August 19, 2020 Read More →

India’s largest utility says additional coal imports unlikely this year due to lower demand, renewables


India’s state-controlled power utility NTPC is unlikely to seek any more imported coal during the current 2020-21 fiscal year ending 31 March.

The move follows projections of weaker electricity consumption given the Covid-19 pandemic and increased government efforts to discourage coal consumers, including utilities, from buying seaborne cargoes. “In this scenario, I do not think we will be issuing any coal import tenders at least in this fiscal year,” an NTPC official told Argus.

The utility, which accounts for about a quarter of India’s installed coal-fired power generation capacity, had earlier decided to defer receipts of most of the seaborne coal it has already tied up. The utility has still to take delivery of about 1.72mn t[onnes] of imported coal from a total 6.35mn t it contracted over 2019-20 and 2018-19, which should be enough to meet any short-term requirements, the official said. The decision may further weigh on India’s receipts of seaborne coal this year. The country’s coal imports were down by 1.54mn t from a year earlier to 10.11mn t last month, according to shipping broker Interocean. This was the fifth consecutive month of annual falls, although the rate of decline was much smaller compared with the second quarter of this year.

NTPC’s move underscores issues about sustaining the pace of recovery in national coal consumption, given the weak outlook for the country’s economic and industrial activity despite a partial easing of the national Covid-19 lockdown. Average coal-fired output in July was only 3GW lower against the previous year at 105GW. This was a significant recovery from 97GW a month earlier and 82GW in April when output fell by 25GW and 39GW on the year, respectively.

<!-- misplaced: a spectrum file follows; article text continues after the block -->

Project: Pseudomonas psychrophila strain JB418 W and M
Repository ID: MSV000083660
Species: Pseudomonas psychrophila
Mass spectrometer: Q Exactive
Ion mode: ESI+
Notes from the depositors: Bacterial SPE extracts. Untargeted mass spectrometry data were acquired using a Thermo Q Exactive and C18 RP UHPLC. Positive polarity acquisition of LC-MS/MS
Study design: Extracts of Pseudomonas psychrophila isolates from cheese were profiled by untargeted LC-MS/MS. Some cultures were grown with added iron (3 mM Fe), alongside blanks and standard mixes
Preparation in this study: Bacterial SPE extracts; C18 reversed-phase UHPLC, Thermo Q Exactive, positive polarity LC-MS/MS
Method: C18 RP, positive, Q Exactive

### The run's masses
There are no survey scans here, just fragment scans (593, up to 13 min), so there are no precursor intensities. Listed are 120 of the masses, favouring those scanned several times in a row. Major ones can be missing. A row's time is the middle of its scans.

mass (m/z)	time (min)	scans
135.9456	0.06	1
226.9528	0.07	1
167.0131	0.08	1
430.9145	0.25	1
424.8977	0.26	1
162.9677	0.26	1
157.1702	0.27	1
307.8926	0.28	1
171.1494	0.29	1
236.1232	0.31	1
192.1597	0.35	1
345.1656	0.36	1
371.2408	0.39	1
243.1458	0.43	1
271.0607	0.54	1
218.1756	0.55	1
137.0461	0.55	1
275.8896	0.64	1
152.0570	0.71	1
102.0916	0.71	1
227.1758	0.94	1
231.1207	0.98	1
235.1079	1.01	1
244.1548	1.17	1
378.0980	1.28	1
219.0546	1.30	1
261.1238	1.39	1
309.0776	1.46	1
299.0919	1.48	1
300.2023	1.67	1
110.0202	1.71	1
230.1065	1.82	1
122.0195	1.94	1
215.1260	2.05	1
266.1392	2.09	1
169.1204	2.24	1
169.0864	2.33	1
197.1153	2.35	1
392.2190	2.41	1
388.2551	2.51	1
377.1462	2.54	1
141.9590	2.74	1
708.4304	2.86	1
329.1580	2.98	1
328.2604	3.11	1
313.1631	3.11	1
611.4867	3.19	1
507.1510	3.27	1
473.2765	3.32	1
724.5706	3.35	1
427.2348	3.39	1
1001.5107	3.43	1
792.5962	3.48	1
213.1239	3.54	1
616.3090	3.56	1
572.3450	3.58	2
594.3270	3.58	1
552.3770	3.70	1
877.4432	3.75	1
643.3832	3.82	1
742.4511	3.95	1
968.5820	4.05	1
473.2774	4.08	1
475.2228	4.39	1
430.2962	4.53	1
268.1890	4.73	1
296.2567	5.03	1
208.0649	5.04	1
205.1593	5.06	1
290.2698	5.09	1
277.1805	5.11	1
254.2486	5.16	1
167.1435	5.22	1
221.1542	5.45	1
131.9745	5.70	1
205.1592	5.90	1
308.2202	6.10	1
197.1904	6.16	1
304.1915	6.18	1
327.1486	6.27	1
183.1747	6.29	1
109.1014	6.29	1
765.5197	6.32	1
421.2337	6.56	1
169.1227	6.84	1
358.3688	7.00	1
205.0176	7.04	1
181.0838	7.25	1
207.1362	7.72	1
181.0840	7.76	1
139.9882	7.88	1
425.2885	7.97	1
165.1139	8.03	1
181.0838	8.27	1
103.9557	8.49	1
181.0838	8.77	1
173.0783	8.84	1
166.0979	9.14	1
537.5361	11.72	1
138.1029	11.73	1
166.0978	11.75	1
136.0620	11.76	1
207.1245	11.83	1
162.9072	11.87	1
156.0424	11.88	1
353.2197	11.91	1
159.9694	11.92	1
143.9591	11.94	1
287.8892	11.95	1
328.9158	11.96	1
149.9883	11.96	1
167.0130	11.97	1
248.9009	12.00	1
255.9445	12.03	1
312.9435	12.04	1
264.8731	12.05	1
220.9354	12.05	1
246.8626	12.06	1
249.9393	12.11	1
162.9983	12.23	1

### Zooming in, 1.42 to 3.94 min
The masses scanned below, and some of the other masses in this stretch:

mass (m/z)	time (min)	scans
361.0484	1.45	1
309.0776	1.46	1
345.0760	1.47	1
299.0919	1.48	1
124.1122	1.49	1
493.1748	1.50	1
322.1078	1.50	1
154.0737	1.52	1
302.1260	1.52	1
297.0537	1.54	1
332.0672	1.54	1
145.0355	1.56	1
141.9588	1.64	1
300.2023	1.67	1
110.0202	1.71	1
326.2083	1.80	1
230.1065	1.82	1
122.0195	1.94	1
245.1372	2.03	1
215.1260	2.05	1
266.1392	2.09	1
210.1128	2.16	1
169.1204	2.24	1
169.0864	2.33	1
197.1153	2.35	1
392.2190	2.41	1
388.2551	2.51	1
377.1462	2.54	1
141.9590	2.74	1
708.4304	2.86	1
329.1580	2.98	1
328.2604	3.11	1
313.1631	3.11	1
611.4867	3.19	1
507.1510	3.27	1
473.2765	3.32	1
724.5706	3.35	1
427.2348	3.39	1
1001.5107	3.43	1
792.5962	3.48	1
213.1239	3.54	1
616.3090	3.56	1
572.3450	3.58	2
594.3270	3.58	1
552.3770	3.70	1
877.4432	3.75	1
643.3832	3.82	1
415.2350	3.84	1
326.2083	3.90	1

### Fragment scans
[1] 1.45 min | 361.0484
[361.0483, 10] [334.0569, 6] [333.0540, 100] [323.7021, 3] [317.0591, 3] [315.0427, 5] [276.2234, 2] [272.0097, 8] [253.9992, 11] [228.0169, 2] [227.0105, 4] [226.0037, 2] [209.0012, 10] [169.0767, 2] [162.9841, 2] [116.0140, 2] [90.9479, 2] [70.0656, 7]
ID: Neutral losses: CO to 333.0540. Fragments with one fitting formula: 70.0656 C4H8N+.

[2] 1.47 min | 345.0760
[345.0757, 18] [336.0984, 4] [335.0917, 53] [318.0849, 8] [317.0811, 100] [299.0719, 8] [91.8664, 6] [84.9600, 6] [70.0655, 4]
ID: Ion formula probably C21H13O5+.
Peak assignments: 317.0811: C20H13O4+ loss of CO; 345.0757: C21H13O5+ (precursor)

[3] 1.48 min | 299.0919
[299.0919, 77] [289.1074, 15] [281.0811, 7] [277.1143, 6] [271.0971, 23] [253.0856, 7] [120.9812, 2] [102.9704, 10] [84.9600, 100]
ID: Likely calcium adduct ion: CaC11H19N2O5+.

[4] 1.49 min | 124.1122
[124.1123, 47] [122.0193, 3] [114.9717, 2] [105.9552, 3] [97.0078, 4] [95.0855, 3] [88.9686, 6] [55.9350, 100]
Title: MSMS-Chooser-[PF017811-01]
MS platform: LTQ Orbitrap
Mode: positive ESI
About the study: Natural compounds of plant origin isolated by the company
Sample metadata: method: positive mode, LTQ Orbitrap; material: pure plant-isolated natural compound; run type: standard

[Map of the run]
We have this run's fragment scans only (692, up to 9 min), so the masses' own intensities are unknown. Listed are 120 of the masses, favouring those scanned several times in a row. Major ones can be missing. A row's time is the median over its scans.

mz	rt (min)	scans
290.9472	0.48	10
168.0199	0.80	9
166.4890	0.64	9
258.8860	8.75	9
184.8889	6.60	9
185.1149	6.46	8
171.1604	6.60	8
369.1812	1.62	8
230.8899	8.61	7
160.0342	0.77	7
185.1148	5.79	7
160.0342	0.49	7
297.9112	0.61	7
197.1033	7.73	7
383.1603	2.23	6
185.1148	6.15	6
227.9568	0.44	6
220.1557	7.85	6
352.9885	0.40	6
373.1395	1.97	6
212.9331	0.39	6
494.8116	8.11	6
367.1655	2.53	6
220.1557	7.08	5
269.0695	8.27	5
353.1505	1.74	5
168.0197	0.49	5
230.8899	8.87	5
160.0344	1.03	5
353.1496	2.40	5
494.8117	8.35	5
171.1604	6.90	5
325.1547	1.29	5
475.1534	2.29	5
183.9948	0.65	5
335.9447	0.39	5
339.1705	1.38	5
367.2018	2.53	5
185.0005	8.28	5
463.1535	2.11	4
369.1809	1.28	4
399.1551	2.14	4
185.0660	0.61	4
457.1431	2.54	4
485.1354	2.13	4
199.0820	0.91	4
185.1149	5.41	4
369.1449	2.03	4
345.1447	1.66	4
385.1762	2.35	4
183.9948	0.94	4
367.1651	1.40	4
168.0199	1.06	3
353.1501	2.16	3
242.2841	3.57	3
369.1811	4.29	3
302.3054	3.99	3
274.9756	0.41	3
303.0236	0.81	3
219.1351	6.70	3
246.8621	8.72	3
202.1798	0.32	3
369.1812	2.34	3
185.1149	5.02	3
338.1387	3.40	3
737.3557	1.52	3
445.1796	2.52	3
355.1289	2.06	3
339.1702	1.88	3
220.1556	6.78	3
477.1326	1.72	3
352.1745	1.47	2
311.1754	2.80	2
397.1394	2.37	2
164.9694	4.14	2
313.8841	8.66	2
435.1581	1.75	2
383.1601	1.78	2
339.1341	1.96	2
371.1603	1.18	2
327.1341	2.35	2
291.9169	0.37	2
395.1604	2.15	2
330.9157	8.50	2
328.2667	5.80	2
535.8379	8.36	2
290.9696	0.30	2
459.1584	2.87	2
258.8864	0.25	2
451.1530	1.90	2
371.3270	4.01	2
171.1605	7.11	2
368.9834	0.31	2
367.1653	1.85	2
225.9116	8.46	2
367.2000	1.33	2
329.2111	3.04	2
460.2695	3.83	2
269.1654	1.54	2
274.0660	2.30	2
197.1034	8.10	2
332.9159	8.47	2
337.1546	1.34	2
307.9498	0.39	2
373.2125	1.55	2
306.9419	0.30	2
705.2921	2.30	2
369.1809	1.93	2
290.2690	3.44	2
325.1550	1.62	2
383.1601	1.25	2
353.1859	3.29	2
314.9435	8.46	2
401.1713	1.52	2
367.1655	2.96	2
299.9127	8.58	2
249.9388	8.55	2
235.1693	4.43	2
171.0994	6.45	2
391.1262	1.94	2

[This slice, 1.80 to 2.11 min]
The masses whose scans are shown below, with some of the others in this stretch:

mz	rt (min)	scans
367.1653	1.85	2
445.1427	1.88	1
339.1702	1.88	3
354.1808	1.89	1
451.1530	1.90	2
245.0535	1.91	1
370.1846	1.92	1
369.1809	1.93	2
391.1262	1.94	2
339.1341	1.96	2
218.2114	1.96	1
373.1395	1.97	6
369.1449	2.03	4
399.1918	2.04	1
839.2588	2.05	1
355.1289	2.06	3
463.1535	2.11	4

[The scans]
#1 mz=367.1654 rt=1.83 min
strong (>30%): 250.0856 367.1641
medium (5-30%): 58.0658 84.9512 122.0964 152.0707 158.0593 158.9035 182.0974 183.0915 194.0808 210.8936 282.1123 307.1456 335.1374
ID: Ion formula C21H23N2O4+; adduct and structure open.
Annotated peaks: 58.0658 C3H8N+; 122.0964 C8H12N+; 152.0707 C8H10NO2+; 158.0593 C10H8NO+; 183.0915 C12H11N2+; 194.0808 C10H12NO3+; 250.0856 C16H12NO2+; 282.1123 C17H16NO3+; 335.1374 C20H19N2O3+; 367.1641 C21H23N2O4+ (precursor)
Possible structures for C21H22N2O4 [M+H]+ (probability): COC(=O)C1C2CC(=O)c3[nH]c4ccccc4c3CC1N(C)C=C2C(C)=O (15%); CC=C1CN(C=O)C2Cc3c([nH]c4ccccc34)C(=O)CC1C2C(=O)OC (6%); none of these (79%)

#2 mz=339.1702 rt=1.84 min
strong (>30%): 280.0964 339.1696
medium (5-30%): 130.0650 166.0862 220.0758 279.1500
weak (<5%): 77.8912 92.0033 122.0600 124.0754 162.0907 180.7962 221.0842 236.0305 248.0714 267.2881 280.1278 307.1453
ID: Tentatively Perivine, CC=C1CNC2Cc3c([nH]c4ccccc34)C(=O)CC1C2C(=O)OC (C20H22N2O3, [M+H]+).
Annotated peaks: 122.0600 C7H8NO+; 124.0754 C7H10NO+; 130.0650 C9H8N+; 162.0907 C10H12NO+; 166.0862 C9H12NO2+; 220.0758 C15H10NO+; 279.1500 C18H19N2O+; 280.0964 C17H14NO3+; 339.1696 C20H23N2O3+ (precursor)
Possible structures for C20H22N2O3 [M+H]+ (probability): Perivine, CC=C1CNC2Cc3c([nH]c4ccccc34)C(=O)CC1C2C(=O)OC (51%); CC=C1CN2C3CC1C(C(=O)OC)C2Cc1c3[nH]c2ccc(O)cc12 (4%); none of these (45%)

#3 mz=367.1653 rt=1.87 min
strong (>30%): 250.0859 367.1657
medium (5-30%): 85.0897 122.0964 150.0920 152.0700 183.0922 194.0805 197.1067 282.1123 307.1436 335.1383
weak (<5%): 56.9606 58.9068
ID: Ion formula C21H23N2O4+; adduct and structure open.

But firm renewables output weighed on the possibility of a stronger recovery in coal use. Overall national power output reached parity with a year earlier at 146GW in July. But coal’s share in the mix was squeezed by a 3GW annual increase in hydropower output, which rose to 24GW.

Even NTPC is planning to boost its renewables plans in line with the country’s drive to reduce its dependence on coal for electricity generation. The utility now wants renewables to account for at least 30pc of its projected installed capacity of 130GW by 2032, up from 25pc planned earlier, the company said yesterday. It reported a 5.9pc drop in profit from a year earlier in the April-June quarter to 29.49bn rupees ($395mn) because of weaker power generation. NTPC’s plan to sharply increase its renewables capacity is ambitious as only 1.7pc of its current generation capacity of 62.91GW is based on renewable energy, while about three-quarters of its projects under construction are coal-fired power plants.

[Saurabh Chaturvedi]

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